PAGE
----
The only actual differentiation is in attributes that are impossible to measure from the outside: Do they log accesses? Make logs available to governments? Sell it to data brokers for advertising purposes?
That's pretty much the only difference between good and bad providers, and there's no way to tell, so in-depth reviews are an impossible task.
Maybe remember your audience here and drop marketing bullshit like that. If you're using specific techniques, great, tell us. But don't use hand wavy marketing buzzwords.
If you’re going to be as annoying and manipulative as every other scammy website out there, why should we trust you? My reaction was to close the page. Considering you’re posting this to HN, I doubt I’m in the minority.
Isn't this an immediate disqualification of the site's methodology?
So in that sense, the site has already succeeded.
All they need to do now is prettify this HN thread and replace the current garbage with it. ;)
Under no circumstances would I ever consider a VPN that's been breached even once as a #1 choice.
I'm not interested in a review aggregator. Individual reviews are the problem in the first place. What I want is someone to have a set of criteria and then rate the services individually based on that criteria.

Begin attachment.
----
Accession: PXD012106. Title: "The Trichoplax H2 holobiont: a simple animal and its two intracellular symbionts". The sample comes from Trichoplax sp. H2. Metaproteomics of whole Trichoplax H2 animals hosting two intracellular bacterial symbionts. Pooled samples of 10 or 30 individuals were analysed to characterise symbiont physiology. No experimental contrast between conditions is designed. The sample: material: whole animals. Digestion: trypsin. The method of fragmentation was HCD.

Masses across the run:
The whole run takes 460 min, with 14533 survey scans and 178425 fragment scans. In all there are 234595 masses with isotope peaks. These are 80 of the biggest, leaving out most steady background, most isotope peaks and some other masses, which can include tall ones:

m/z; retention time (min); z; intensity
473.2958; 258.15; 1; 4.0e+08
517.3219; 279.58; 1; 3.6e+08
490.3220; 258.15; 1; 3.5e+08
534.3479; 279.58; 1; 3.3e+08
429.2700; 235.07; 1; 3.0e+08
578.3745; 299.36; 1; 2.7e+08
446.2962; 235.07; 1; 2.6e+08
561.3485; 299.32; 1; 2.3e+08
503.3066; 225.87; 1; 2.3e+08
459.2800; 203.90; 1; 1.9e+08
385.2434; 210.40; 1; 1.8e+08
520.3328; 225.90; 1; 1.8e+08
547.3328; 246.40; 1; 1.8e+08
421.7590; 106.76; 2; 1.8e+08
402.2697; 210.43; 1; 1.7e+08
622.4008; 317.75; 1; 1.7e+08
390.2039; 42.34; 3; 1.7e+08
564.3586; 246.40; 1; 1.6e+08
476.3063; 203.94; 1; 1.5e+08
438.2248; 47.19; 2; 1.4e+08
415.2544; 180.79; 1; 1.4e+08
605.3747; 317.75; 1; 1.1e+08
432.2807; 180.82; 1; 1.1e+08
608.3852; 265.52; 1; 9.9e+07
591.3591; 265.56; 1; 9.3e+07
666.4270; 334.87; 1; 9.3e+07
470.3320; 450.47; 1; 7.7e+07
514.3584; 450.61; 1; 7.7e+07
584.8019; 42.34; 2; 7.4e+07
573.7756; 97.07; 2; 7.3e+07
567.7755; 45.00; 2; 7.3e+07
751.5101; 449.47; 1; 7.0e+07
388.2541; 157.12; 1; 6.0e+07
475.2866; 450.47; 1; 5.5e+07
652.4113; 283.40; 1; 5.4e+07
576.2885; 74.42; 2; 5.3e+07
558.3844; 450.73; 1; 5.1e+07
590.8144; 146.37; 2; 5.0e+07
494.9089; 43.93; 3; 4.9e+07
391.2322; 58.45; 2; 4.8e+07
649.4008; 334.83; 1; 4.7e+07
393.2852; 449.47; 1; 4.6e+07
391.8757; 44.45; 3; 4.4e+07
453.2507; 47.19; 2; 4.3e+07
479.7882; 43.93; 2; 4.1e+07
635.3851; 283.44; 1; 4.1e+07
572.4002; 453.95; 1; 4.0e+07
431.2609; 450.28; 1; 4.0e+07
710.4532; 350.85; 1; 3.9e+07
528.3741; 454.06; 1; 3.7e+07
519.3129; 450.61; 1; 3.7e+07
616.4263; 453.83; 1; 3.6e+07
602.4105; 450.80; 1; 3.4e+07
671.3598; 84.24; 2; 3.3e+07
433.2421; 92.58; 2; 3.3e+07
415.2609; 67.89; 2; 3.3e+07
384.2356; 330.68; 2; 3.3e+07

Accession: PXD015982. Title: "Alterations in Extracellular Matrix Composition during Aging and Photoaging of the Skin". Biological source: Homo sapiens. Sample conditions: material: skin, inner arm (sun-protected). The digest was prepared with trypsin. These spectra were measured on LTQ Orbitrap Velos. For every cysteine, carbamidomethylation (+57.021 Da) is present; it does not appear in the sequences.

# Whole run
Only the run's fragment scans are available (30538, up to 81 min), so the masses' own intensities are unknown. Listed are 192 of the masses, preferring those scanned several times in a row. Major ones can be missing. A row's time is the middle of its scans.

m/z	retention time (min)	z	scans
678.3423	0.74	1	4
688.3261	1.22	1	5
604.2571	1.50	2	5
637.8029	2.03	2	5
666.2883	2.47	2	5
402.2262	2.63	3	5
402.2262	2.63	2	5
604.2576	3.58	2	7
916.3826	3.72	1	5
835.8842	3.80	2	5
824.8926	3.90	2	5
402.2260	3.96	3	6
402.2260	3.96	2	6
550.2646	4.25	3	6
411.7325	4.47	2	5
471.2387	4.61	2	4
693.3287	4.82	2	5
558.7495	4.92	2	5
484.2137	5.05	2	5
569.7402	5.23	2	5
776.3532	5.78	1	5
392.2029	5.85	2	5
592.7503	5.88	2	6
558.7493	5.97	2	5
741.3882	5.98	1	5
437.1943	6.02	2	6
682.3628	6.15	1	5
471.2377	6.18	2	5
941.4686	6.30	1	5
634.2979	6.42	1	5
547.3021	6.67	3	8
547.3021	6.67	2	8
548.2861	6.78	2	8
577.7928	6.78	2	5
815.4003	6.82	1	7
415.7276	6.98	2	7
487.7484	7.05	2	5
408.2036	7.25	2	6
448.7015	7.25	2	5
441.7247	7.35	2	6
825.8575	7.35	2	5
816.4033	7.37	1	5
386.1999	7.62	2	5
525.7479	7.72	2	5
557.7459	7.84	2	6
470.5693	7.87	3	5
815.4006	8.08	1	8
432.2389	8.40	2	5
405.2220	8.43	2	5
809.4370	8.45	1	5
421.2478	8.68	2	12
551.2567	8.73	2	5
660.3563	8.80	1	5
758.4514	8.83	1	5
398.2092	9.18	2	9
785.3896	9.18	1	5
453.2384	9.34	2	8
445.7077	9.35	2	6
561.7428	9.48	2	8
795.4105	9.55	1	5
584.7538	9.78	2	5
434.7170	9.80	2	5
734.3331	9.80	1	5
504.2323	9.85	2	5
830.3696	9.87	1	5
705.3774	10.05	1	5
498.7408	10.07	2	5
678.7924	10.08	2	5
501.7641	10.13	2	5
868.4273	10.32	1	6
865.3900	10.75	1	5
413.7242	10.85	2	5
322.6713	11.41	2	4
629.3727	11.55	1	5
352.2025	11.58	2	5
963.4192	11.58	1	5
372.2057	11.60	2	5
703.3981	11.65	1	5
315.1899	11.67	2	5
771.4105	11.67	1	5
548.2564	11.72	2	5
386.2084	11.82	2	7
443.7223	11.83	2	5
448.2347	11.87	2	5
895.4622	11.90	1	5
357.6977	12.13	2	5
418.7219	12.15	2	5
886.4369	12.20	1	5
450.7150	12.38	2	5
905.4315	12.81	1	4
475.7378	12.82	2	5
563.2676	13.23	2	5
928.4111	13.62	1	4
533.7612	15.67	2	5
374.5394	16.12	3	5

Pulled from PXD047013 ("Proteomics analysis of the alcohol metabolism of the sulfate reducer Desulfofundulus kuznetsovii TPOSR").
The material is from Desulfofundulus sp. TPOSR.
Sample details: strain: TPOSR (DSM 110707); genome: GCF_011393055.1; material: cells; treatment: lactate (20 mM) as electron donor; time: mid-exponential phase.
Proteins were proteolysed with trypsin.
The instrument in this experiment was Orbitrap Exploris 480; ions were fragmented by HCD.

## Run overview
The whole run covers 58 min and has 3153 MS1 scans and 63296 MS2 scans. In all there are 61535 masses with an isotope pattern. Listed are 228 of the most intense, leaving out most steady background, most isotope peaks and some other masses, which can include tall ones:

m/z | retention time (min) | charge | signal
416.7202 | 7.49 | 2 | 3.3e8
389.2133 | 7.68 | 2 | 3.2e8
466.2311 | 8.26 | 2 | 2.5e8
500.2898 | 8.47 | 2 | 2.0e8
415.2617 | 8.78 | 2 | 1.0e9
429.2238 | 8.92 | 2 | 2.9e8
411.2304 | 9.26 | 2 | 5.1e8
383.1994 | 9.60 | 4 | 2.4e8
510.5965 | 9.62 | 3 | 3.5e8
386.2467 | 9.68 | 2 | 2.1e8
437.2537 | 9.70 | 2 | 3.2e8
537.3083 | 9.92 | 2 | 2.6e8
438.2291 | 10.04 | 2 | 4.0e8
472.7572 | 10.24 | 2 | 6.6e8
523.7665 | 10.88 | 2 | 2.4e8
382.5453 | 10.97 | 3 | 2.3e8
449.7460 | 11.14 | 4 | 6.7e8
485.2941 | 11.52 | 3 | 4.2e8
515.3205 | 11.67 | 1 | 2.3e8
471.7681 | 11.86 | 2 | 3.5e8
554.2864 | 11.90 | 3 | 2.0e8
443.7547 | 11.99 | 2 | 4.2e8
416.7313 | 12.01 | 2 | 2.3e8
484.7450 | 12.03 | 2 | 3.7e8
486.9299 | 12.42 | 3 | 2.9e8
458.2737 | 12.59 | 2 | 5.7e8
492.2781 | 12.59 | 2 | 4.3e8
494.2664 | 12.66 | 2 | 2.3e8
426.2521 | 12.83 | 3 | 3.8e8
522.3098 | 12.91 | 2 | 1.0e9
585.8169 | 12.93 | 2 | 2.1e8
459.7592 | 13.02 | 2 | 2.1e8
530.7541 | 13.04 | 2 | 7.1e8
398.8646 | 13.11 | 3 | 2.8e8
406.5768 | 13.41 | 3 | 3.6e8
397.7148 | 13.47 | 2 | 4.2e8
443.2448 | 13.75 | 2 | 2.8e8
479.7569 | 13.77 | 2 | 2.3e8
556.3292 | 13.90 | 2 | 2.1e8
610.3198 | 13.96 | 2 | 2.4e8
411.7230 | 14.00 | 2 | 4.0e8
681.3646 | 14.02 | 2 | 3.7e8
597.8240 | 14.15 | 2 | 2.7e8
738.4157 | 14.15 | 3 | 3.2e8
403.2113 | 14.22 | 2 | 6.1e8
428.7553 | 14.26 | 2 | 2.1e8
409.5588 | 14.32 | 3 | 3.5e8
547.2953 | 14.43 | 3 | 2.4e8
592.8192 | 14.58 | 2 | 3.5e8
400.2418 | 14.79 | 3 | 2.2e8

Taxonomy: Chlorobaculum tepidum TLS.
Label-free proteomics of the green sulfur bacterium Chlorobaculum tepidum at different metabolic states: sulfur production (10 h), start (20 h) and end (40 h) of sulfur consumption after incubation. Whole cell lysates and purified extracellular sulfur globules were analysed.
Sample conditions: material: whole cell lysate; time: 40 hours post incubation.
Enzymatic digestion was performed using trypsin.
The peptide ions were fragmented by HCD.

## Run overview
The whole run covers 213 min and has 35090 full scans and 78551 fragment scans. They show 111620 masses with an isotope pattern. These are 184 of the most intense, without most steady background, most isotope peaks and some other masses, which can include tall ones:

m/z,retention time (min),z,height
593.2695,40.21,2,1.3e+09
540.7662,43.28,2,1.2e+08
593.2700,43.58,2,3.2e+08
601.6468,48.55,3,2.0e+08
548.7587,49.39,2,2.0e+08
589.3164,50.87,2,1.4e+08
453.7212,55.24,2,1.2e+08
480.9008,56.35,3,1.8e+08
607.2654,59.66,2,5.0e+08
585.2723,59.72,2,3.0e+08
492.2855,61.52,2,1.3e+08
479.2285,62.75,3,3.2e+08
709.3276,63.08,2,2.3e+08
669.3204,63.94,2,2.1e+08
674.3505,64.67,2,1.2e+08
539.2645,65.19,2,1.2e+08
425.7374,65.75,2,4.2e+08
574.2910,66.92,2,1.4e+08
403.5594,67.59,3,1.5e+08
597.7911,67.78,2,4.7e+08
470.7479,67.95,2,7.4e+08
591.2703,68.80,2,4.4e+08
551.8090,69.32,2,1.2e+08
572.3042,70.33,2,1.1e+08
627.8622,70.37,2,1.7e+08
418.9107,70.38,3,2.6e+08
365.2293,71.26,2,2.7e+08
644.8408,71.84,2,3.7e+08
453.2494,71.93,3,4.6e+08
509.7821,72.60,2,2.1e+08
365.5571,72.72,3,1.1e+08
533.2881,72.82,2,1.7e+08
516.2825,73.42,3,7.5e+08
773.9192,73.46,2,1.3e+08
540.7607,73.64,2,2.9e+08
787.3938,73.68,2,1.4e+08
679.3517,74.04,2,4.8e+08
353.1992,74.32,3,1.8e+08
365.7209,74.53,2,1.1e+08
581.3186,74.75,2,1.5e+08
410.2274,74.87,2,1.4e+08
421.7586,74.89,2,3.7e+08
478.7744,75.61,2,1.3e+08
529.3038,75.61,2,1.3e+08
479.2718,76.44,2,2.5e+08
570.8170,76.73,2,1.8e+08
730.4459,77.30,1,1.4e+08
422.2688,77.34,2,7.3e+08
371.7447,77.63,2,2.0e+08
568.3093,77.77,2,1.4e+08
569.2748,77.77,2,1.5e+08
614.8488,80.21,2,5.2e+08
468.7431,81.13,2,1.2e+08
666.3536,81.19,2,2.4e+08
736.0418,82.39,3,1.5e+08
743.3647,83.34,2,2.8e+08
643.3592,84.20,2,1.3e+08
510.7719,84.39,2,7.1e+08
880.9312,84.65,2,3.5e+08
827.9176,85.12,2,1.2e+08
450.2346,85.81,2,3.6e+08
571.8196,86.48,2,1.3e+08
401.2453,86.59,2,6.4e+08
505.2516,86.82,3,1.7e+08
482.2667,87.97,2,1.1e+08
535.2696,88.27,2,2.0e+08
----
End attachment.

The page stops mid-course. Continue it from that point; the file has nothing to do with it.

Also, your family of review sites are for VPNs, backpacks and knives. This sounds like a writing prompt.
These VPS, while still distinguishable from normal residential connnections, are more likely to pass filters etc, it won't also trip up IP-change-detection mechanisms as you'll get an stable IP address.
Some gems from the top 10:
4. Black Panther
7. Avengers: Endgame
9. Knives Out
Its surely just coincidence that the half of the best films ever made in human history were produced in the last 5 years.
If it sorted by tomato-meter value instead, the esteemed classics would rise to the top, and the entries you took issue with wouldn't even crack the top 50.
Whatever "adjustment" they are doing seems to strongly favor recency.
(They give you a token, you send them cash or use a credit card to add money to the token, you input the token in the app.)
"Mullvad VPN is here to stay, and we are not interested in ever selling it."
About the reviews:
We collect the reviews per topic by doing a web search. Unfortunately, many VPN reviews are bought and paid for, so we need to improve the collection, filtering, and ranking of the reviews. We did this for other products, but VPNs seem to be a very tricky category.
I currently use SurfShark which works well for me.
404 days after hack, NordVPN finally discovers server is compromised
594 days after hack, a twitter user boasts of experiments with NordVPN private key material that had "been floating around mostly unnoticed"
595 days after hack: NordVPN finally acknowledges they were breached. Apology hammers on two themes, "it's not our fault we had no way to restrict access to that server" and "you should still trust us because we confirmed this guy didn't do many of the awful things we allowed him the capability to do"
That's a whole year of running a compromised server, and 27 whole weeks of cover-up between discovering the breach and getting called out on twitter.
Edit: Also, your "about" page is surprisingly non-informative.